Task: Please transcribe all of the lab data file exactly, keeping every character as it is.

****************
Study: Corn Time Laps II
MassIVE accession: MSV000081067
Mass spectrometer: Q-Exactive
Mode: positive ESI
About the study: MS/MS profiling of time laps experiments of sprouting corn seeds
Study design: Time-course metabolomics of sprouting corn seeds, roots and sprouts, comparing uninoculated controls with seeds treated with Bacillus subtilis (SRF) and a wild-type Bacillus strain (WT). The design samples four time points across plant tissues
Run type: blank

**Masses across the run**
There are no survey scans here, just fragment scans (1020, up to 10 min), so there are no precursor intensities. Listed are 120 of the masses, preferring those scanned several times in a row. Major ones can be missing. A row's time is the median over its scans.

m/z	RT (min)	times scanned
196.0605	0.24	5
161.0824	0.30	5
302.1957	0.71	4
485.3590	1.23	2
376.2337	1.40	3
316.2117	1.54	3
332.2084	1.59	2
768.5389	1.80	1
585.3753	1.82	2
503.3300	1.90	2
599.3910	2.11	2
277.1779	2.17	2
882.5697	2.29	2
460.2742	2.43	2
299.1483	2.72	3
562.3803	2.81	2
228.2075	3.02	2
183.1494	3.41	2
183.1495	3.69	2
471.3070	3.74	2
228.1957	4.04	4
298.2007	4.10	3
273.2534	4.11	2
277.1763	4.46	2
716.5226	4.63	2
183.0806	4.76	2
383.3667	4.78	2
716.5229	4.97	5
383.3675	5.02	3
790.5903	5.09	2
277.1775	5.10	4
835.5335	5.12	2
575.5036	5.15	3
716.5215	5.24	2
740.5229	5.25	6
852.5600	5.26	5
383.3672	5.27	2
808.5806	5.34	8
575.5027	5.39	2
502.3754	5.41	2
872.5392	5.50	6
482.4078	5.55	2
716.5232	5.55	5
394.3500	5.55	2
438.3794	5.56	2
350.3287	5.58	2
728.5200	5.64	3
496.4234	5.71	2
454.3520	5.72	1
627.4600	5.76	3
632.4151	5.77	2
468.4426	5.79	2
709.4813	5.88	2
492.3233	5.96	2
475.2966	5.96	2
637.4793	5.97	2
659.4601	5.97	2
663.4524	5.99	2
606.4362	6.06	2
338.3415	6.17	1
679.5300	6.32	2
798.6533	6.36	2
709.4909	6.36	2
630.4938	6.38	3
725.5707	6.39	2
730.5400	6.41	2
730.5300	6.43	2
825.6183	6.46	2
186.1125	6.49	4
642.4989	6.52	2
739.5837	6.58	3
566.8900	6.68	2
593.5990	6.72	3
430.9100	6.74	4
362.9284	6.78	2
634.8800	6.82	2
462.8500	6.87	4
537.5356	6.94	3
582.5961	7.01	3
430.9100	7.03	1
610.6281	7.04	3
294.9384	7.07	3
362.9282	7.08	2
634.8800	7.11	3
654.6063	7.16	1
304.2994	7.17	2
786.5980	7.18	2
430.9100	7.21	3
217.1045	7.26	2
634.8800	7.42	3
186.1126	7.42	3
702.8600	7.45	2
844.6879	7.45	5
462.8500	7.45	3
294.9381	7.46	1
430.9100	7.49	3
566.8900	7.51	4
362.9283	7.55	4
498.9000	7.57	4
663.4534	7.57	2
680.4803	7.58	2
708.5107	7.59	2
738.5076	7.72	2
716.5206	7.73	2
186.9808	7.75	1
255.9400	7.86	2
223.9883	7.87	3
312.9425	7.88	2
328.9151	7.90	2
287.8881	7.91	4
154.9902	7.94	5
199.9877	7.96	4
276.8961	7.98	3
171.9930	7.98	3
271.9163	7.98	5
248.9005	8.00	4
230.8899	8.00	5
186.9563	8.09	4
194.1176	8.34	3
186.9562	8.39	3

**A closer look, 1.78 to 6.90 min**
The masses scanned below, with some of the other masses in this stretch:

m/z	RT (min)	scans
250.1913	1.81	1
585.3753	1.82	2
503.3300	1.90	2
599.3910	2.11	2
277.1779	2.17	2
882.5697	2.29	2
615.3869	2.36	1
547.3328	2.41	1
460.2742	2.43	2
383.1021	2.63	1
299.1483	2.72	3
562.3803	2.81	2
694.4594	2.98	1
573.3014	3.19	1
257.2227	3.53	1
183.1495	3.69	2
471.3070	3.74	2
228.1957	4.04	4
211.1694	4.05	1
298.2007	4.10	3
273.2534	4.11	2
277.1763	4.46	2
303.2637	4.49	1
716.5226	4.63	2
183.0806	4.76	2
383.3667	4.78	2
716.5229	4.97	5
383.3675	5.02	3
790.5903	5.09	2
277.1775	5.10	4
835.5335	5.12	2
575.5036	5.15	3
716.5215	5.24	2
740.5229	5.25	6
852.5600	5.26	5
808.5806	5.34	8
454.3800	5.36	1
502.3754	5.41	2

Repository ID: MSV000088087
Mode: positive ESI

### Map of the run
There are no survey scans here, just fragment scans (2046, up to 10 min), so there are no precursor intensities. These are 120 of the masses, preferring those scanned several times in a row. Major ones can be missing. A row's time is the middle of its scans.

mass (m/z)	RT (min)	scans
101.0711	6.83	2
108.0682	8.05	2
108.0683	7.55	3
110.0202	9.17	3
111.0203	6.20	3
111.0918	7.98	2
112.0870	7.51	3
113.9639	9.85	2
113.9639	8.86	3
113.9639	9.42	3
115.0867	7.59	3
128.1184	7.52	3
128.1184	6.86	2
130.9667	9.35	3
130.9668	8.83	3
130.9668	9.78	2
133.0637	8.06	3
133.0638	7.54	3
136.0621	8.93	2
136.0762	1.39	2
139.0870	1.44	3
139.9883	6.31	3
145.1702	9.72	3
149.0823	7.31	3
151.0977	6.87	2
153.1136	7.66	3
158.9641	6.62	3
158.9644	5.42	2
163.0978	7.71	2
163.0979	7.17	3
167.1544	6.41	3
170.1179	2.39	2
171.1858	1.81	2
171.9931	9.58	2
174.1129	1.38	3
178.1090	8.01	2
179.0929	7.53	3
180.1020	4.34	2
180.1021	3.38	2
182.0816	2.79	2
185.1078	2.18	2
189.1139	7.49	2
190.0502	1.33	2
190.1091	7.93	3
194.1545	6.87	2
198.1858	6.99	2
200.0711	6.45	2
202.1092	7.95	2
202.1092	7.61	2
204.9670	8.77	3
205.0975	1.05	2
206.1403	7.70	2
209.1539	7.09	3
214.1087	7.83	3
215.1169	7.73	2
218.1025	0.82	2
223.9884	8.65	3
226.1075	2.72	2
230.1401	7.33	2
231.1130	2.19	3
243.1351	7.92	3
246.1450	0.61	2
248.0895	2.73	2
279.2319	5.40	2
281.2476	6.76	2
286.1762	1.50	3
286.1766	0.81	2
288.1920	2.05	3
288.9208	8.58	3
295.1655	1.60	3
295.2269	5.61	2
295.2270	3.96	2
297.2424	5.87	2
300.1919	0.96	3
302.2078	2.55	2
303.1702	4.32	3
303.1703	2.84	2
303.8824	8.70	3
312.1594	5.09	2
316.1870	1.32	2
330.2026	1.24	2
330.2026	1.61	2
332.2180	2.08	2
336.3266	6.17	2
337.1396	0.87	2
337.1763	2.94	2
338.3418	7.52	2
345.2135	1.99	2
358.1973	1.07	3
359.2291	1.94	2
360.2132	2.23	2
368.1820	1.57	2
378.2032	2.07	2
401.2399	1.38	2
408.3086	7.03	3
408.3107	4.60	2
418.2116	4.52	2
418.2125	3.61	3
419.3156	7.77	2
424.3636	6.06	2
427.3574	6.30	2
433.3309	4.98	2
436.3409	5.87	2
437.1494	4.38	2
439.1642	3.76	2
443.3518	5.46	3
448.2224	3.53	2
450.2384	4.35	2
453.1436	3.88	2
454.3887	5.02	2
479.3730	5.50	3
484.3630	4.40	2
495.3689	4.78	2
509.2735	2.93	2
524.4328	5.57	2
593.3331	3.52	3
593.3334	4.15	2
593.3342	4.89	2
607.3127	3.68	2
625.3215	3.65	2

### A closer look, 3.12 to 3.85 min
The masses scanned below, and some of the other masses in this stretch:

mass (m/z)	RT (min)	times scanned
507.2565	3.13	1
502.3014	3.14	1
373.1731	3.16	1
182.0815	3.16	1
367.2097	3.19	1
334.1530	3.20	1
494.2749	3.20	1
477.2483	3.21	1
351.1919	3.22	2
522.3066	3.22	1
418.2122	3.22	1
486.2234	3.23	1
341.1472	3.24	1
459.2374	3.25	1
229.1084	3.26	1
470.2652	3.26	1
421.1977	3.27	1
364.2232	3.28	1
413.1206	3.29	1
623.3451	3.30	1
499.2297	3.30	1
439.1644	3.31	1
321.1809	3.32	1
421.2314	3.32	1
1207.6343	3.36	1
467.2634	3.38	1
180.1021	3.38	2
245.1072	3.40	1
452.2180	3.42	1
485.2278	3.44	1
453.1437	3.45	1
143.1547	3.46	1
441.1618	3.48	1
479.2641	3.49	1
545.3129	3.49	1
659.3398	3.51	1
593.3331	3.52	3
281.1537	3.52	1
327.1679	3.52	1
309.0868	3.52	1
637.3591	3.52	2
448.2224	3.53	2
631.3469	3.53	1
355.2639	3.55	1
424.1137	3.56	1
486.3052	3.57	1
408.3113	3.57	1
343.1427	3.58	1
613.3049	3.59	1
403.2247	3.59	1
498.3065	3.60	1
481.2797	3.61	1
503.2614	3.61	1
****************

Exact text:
Study: Corn Time Laps II
MassIVE accession: MSV000081067
Mass spectrometer: Q-Exactive
Mode: positive ESI
About the study: MS/MS profiling of time laps experiments of sprouting corn seeds
Study design: Time-course metabolomics of sprouting corn seeds, roots and sprouts, comparing uninoculated controls with seeds treated with Bacillus subtilis (SRF) and a wild-type Bacillus strain (WT). The design samples four time points across plant tissues
Run type: blank

**Masses across the run**
There are no survey scans here, just fragment scans (1020, up to 10 min), so there are no precursor intensities. Listed are 120 of the masses, preferring those scanned several times in a row. Major ones can be missing. A row's time is the median over its scans.

m/z	RT (min)	times scanned
196.0605	0.24	5
161.0824	0.30	5
302.1957	0.71	4
485.3590	1.23	2
376.2337	1.40	3
316.2117	1.54	3
332.2084	1.59	2
768.5389	1.80	1
585.3753	1.82	2
503.3300	1.90	2
599.3910	2.11	2
277.1779	2.17	2
882.5697	2.29	2
460.2742	2.43	2
299.1483	2.72	3
562.3803	2.81	2
228.2075	3.02	2
183.1494	3.41	2
183.1495	3.69	2
471.3070	3.74	2
228.1957	4.04	4
298.2007	4.10	3
273.2534	4.11	2
277.1763	4.46	2
716.5226	4.63	2
183.0806	4.76	2
383.3667	4.78	2
716.5229	4.97	5
383.3675	5.02	3
790.5903	5.09	2
277.1775	5.10	4
835.5335	5.12	2
575.5036	5.15	3
716.5215	5.24	2
740.5229	5.25	6
852.5600	5.26	5
383.3672	5.27	2
808.5806	5.34	8
575.5027	5.39	2
502.3754	5.41	2
872.5392	5.50	6
482.4078	5.55	2
716.5232	5.55	5
394.3500	5.55	2
438.3794	5.56	2
350.3287	5.58	2
728.5200	5.64	3
496.4234	5.71	2
454.3520	5.72	1
627.4600	5.76	3
632.4151	5.77	2
468.4426	5.79	2
709.4813	5.88	2
492.3233	5.96	2
475.2966	5.96	2
637.4793	5.97	2
659.4601	5.97	2
663.4524	5.99	2
606.4362	6.06	2
338.3415	6.17	1
679.5300	6.32	2
798.6533	6.36	2
709.4909	6.36	2
630.4938	6.38	3
725.5707	6.39	2
730.5400	6.41	2
730.5300	6.43	2
825.6183	6.46	2
186.1125	6.49	4
642.4989	6.52	2
739.5837	6.58	3
566.8900	6.68	2
593.5990	6.72	3
430.9100	6.74	4
362.9284	6.78	2
634.8800	6.82	2
462.8500	6.87	4
537.5356	6.94	3
582.5961	7.01	3
430.9100	7.03	1
610.6281	7.04	3
294.9384	7.07	3
362.9282	7.08	2
634.8800	7.11	3
654.6063	7.16	1
304.2994	7.17	2
786.5980	7.18	2
430.9100	7.21	3
217.1045	7.26	2
634.8800	7.42	3
186.1126	7.42	3
702.8600	7.45	2
844.6879	7.45	5
462.8500	7.45	3
294.9381	7.46	1
430.9100	7.49	3
566.8900	7.51	4
362.9283	7.55	4
498.9000	7.57	4
663.4534	7.57	2
680.4803	7.58	2
708.5107	7.59	2
738.5076	7.72	2
716.5206	7.73	2
186.9808	7.75	1
255.9400	7.86	2
223.9883	7.87	3
312.9425	7.88	2
328.9151	7.90	2
287.8881	7.91	4
154.9902	7.94	5
199.9877	7.96	4
276.8961	7.98	3
171.9930	7.98	3
271.9163	7.98	5
248.9005	8.00	4
230.8899	8.00	5
186.9563	8.09	4
194.1176	8.34	3
186.9562	8.39	3

**A closer look, 1.78 to 6.90 min**
The masses scanned below, with some of the other masses in this stretch:

m/z	RT (min)	scans
250.1913	1.81	1
585.3753	1.82	2
503.3300	1.90	2
599.3910	2.11	2
277.1779	2.17	2
882.5697	2.29	2
615.3869	2.36	1
547.3328	2.41	1
460.2742	2.43	2
383.1021	2.63	1
299.1483	2.72	3
562.3803	2.81	2
694.4594	2.98	1
573.3014	3.19	1
257.2227	3.53	1
183.1495	3.69	2
471.3070	3.74	2
228.1957	4.04	4
211.1694	4.05	1
298.2007	4.10	3
273.2534	4.11	2
277.1763	4.46	2
303.2637	4.49	1
716.5226	4.63	2
183.0806	4.76	2
383.3667	4.78	2
716.5229	4.97	5
383.3675	5.02	3
790.5903	5.09	2
277.1775	5.10	4
835.5335	5.12	2
575.5036	5.15	3
716.5215	5.24	2
740.5229	5.25	6
852.5600	5.26	5
808.5806	5.34	8
454.3800	5.36	1
502.3754	5.41	2

Repository ID: MSV000088087
Mode: positive ESI

### Map of the run
There are no survey scans here, just fragment scans (2046, up to 10 min), so there are no precursor intensities. These are 120 of the masses, preferring those scanned several times in a row. Major ones can be missing. A row's time is the middle of its scans.

mass (m/z)	RT (min)	scans
101.0711	6.83	2
108.0682	8.05	2
108.0683	7.55	3
110.0202	9.17	3
111.0203	6.20	3
111.0918	7.98	2
112.0870	7.51	3
113.9639	9.85	2
113.9639	8.86	3
113.9639	9.42	3
115.0867	7.59	3
128.1184	7.52	3
128.1184	6.86	2
130.9667	9.35	3
130.9668	8.83	3
130.9668	9.78	2
133.0637	8.06	3
133.0638	7.54	3
136.0621	8.93	2
136.0762	1.39	2
139.0870	1.44	3
139.9883	6.31	3
145.1702	9.72	3
149.0823	7.31	3
151.0977	6.87	2
153.1136	7.66	3
158.9641	6.62	3
158.9644	5.42	2
163.0978	7.71	2
163.0979	7.17	3
167.1544	6.41	3
170.1179	2.39	2
171.1858	1.81	2
171.9931	9.58	2
174.1129	1.38	3
178.1090	8.01	2
179.0929	7.53	3
180.1020	4.34	2
180.1021	3.38	2
182.0816	2.79	2
185.1078	2.18	2
189.1139	7.49	2
190.0502	1.33	2
190.1091	7.93	3
194.1545	6.87	2
198.1858	6.99	2
200.0711	6.45	2
202.1092	7.95	2
202.1092	7.61	2
204.9670	8.77	3
205.0975	1.05	2
206.1403	7.70	2
209.1539	7.09	3
214.1087	7.83	3
215.1169	7.73	2
218.1025	0.82	2
223.9884	8.65	3
226.1075	2.72	2
230.1401	7.33	2
231.1130	2.19	3
243.1351	7.92	3
246.1450	0.61	2
248.0895	2.73	2
279.2319	5.40	2
281.2476	6.76	2
286.1762	1.50	3
286.1766	0.81	2
288.1920	2.05	3
288.9208	8.58	3
295.1655	1.60	3
295.2269	5.61	2
295.2270	3.96	2
297.2424	5.87	2
300.1919	0.96	3
302.2078	2.55	2
303.1702	4.32	3
303.1703	2.84	2
303.8824	8.70	3
312.1594	5.09	2
316.1870	1.32	2
330.2026	1.24	2
330.2026	1.61	2
332.2180	2.08	2
336.3266	6.17	2
337.1396	0.87	2
337.1763	2.94	2
338.3418	7.52	2
345.2135	1.99	2
358.1973	1.07	3
359.2291	1.94	2
360.2132	2.23	2
368.1820	1.57	2
378.2032	2.07	2
401.2399	1.38	2
408.3086	7.03	3
408.3107	4.60	2
418.2116	4.52	2
418.2125	3.61	3
419.3156	7.77	2
424.3636	6.06	2
427.3574	6.30	2
433.3309	4.98	2
436.3409	5.87	2
437.1494	4.38	2
439.1642	3.76	2
443.3518	5.46	3
448.2224	3.53	2
450.2384	4.35	2
453.1436	3.88	2
454.3887	5.02	2
479.3730	5.50	3
484.3630	4.40	2
495.3689	4.78	2
509.2735	2.93	2
524.4328	5.57	2
593.3331	3.52	3
593.3334	4.15	2
593.3342	4.89	2
607.3127	3.68	2
625.3215	3.65	2

### A closer look, 3.12 to 3.85 min
The masses scanned below, and some of the other masses in this stretch:

mass (m/z)	RT (min)	times scanned
507.2565	3.13	1
502.3014	3.14	1
373.1731	3.16	1
182.0815	3.16	1
367.2097	3.19	1
334.1530	3.20	1
494.2749	3.20	1
477.2483	3.21	1
351.1919	3.22	2
522.3066	3.22	1
418.2122	3.22	1
486.2234	3.23	1
341.1472	3.24	1
459.2374	3.25	1
229.1084	3.26	1
470.2652	3.26	1
421.1977	3.27	1
364.2232	3.28	1
413.1206	3.29	1
623.3451	3.30	1
499.2297	3.30	1
439.1644	3.31	1
321.1809	3.32	1
421.2314	3.32	1
1207.6343	3.36	1
467.2634	3.38	1
180.1021	3.38	2
245.1072	3.40	1
452.2180	3.42	1
485.2278	3.44	1
453.1437	3.45	1
143.1547	3.46	1
441.1618	3.48	1
479.2641	3.49	1
545.3129	3.49	1
659.3398	3.51	1
593.3331	3.52	3
281.1537	3.52	1
327.1679	3.52	1
309.0868	3.52	1
637.3591	3.52	2
448.2224	3.53	2
631.3469	3.53	1
355.2639	3.55	1
424.1137	3.56	1
486.3052	3.57	1
408.3113	3.57	1
343.1427	3.58	1
613.3049	3.59	1
403.2247	3.59	1
498.3065	3.60	1
481.2797	3.61	1
503.2614	3.61	1